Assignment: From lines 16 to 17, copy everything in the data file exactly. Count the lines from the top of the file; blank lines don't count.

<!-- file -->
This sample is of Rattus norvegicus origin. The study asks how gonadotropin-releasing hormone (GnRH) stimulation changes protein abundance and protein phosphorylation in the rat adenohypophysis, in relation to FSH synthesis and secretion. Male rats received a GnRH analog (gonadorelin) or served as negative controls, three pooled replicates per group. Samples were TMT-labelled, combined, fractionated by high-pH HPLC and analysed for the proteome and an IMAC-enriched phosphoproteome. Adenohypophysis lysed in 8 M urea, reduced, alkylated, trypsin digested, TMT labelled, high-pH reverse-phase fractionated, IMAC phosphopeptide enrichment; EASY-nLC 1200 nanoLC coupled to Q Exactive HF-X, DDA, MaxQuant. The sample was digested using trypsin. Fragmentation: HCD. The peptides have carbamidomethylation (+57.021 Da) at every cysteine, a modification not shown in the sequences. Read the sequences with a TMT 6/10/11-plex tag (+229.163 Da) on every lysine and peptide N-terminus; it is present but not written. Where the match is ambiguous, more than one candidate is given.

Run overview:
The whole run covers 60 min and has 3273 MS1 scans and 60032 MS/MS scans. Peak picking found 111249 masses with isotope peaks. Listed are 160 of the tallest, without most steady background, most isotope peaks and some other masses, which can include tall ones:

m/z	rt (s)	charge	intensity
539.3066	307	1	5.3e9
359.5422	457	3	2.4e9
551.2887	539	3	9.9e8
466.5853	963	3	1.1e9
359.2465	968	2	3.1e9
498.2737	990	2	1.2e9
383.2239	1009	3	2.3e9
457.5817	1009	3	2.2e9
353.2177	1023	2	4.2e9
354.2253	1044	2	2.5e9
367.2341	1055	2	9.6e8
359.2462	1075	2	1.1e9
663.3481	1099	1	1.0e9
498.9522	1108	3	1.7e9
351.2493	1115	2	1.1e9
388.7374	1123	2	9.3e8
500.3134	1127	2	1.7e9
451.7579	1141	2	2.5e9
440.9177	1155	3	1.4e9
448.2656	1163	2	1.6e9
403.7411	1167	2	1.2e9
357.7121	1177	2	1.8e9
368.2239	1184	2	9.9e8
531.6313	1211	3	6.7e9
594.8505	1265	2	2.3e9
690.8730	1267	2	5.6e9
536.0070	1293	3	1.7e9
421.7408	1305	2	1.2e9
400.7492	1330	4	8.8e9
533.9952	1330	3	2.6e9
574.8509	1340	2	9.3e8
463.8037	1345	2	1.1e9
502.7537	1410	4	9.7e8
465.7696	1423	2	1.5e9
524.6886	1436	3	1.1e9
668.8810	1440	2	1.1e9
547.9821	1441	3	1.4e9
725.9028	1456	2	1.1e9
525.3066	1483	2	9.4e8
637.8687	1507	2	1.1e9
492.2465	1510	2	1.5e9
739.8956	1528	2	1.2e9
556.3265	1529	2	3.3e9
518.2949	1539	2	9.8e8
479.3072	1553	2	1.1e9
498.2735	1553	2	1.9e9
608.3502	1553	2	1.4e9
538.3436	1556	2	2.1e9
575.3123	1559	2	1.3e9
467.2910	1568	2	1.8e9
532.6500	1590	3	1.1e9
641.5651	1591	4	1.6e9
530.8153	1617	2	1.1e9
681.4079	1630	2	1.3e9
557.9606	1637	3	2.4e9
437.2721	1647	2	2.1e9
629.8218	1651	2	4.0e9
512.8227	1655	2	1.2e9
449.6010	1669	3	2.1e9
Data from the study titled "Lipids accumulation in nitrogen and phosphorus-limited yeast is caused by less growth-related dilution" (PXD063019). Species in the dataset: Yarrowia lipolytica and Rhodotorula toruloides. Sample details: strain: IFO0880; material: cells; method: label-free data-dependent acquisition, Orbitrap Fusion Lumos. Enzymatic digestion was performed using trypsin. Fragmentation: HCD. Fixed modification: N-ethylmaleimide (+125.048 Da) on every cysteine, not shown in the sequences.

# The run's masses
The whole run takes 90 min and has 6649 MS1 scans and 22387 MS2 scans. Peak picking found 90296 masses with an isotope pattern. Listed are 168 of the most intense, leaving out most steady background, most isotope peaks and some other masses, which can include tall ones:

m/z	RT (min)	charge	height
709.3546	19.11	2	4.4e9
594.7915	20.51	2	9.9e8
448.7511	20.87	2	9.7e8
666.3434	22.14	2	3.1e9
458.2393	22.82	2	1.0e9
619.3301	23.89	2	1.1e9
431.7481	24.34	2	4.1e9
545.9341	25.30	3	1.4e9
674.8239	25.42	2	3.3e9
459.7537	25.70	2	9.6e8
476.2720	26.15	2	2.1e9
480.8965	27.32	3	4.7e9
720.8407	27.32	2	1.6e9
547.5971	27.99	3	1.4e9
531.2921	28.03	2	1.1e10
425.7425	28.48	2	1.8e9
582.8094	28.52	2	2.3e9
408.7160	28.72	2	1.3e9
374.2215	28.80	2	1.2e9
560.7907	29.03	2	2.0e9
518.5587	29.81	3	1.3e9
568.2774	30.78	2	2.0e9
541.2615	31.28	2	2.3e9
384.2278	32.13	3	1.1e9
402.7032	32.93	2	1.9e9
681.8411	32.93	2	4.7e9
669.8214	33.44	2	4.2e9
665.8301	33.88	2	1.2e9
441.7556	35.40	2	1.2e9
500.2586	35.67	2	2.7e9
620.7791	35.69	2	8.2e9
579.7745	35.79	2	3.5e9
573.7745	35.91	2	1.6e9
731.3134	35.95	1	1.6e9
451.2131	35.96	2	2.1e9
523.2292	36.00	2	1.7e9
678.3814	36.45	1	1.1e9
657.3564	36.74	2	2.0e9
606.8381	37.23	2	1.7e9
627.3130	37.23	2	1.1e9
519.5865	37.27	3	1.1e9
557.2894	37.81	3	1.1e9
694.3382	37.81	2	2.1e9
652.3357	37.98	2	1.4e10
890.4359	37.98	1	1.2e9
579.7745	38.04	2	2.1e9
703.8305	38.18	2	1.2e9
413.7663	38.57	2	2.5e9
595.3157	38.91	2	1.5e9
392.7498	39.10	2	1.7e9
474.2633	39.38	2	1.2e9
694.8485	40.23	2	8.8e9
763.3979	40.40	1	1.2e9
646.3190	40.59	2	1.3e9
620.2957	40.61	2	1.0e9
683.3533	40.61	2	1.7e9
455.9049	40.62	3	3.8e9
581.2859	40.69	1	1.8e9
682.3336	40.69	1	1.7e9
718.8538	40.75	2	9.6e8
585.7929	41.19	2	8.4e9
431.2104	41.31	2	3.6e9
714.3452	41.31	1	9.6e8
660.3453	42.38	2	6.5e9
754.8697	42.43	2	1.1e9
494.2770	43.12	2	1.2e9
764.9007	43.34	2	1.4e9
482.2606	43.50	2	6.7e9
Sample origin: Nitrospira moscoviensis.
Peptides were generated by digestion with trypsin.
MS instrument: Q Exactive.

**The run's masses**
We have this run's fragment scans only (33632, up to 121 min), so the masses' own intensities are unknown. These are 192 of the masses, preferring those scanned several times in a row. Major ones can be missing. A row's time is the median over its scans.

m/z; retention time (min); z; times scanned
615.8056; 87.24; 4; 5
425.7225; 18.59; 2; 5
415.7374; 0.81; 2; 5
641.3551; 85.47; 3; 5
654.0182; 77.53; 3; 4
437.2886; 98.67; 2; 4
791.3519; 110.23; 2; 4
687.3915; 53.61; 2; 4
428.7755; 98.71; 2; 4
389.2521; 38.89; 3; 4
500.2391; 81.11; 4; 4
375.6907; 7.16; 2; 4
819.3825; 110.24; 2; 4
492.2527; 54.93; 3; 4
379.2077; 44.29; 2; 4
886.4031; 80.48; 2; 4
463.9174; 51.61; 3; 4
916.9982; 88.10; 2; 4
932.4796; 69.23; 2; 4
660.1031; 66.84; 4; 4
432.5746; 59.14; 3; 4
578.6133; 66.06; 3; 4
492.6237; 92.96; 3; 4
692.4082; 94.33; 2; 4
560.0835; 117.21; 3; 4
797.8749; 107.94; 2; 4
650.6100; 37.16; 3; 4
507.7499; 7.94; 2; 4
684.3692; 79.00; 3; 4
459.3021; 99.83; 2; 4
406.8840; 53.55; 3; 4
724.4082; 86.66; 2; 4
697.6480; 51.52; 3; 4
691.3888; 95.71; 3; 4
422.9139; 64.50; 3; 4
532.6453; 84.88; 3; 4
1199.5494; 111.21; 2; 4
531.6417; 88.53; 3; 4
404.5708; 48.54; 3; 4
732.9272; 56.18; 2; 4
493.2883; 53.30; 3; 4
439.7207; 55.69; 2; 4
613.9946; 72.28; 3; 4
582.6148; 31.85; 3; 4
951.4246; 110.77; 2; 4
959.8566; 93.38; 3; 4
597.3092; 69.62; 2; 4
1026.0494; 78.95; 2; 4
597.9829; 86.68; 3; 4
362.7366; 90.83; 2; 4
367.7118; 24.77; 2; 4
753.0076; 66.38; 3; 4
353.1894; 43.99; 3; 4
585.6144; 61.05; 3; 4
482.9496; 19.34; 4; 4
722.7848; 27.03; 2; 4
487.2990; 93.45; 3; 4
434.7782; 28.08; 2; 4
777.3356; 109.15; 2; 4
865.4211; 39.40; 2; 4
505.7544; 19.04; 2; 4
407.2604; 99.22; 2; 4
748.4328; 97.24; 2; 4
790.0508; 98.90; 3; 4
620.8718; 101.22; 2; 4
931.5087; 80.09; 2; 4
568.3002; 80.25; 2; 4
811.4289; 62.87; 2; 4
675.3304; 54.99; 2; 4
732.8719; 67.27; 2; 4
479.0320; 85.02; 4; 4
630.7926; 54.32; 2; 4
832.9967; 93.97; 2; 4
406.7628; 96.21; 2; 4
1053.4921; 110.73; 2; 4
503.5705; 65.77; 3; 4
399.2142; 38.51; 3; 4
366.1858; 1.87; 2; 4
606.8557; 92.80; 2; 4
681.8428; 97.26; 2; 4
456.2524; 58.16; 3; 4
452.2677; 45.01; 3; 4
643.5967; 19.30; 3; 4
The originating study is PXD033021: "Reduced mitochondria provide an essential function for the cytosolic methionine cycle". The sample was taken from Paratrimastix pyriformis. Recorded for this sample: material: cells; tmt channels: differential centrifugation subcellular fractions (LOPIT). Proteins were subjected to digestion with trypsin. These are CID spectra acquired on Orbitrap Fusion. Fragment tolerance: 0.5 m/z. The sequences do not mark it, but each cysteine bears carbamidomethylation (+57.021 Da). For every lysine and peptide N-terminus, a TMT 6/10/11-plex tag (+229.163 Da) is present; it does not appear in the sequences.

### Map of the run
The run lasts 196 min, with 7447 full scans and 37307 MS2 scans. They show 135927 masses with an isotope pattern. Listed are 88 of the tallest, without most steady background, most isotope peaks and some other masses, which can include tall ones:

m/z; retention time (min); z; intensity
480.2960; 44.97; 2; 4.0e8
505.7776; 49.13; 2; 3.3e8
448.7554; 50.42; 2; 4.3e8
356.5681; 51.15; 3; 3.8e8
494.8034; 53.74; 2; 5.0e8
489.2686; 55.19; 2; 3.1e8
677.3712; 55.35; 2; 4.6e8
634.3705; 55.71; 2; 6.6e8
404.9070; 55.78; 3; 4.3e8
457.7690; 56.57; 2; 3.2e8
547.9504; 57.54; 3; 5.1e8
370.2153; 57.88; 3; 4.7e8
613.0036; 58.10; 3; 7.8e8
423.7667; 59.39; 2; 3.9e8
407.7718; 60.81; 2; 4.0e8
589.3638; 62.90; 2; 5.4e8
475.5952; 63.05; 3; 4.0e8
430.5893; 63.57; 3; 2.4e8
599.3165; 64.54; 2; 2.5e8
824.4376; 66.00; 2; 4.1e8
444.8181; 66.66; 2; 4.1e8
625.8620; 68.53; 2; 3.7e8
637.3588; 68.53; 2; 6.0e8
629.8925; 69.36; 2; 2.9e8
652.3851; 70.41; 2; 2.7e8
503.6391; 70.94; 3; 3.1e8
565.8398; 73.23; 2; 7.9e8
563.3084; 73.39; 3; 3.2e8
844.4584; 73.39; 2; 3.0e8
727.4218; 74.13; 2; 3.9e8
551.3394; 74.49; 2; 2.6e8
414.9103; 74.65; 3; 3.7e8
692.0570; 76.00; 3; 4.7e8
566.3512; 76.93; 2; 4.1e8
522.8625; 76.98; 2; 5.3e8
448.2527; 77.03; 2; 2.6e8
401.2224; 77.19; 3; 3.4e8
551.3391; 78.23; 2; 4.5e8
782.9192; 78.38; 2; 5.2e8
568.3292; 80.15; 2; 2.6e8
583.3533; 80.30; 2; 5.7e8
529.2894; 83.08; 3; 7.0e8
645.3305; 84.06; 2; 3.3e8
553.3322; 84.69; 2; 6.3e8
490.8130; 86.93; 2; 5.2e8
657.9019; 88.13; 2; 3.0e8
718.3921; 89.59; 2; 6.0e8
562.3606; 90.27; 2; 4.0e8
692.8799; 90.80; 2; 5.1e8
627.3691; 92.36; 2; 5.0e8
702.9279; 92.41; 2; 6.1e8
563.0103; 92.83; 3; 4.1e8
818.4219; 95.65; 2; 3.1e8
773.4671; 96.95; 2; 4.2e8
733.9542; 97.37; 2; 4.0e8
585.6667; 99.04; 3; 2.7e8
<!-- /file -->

359.2462	1075	2	1.1e9
663.3481	1099	1	1.0e9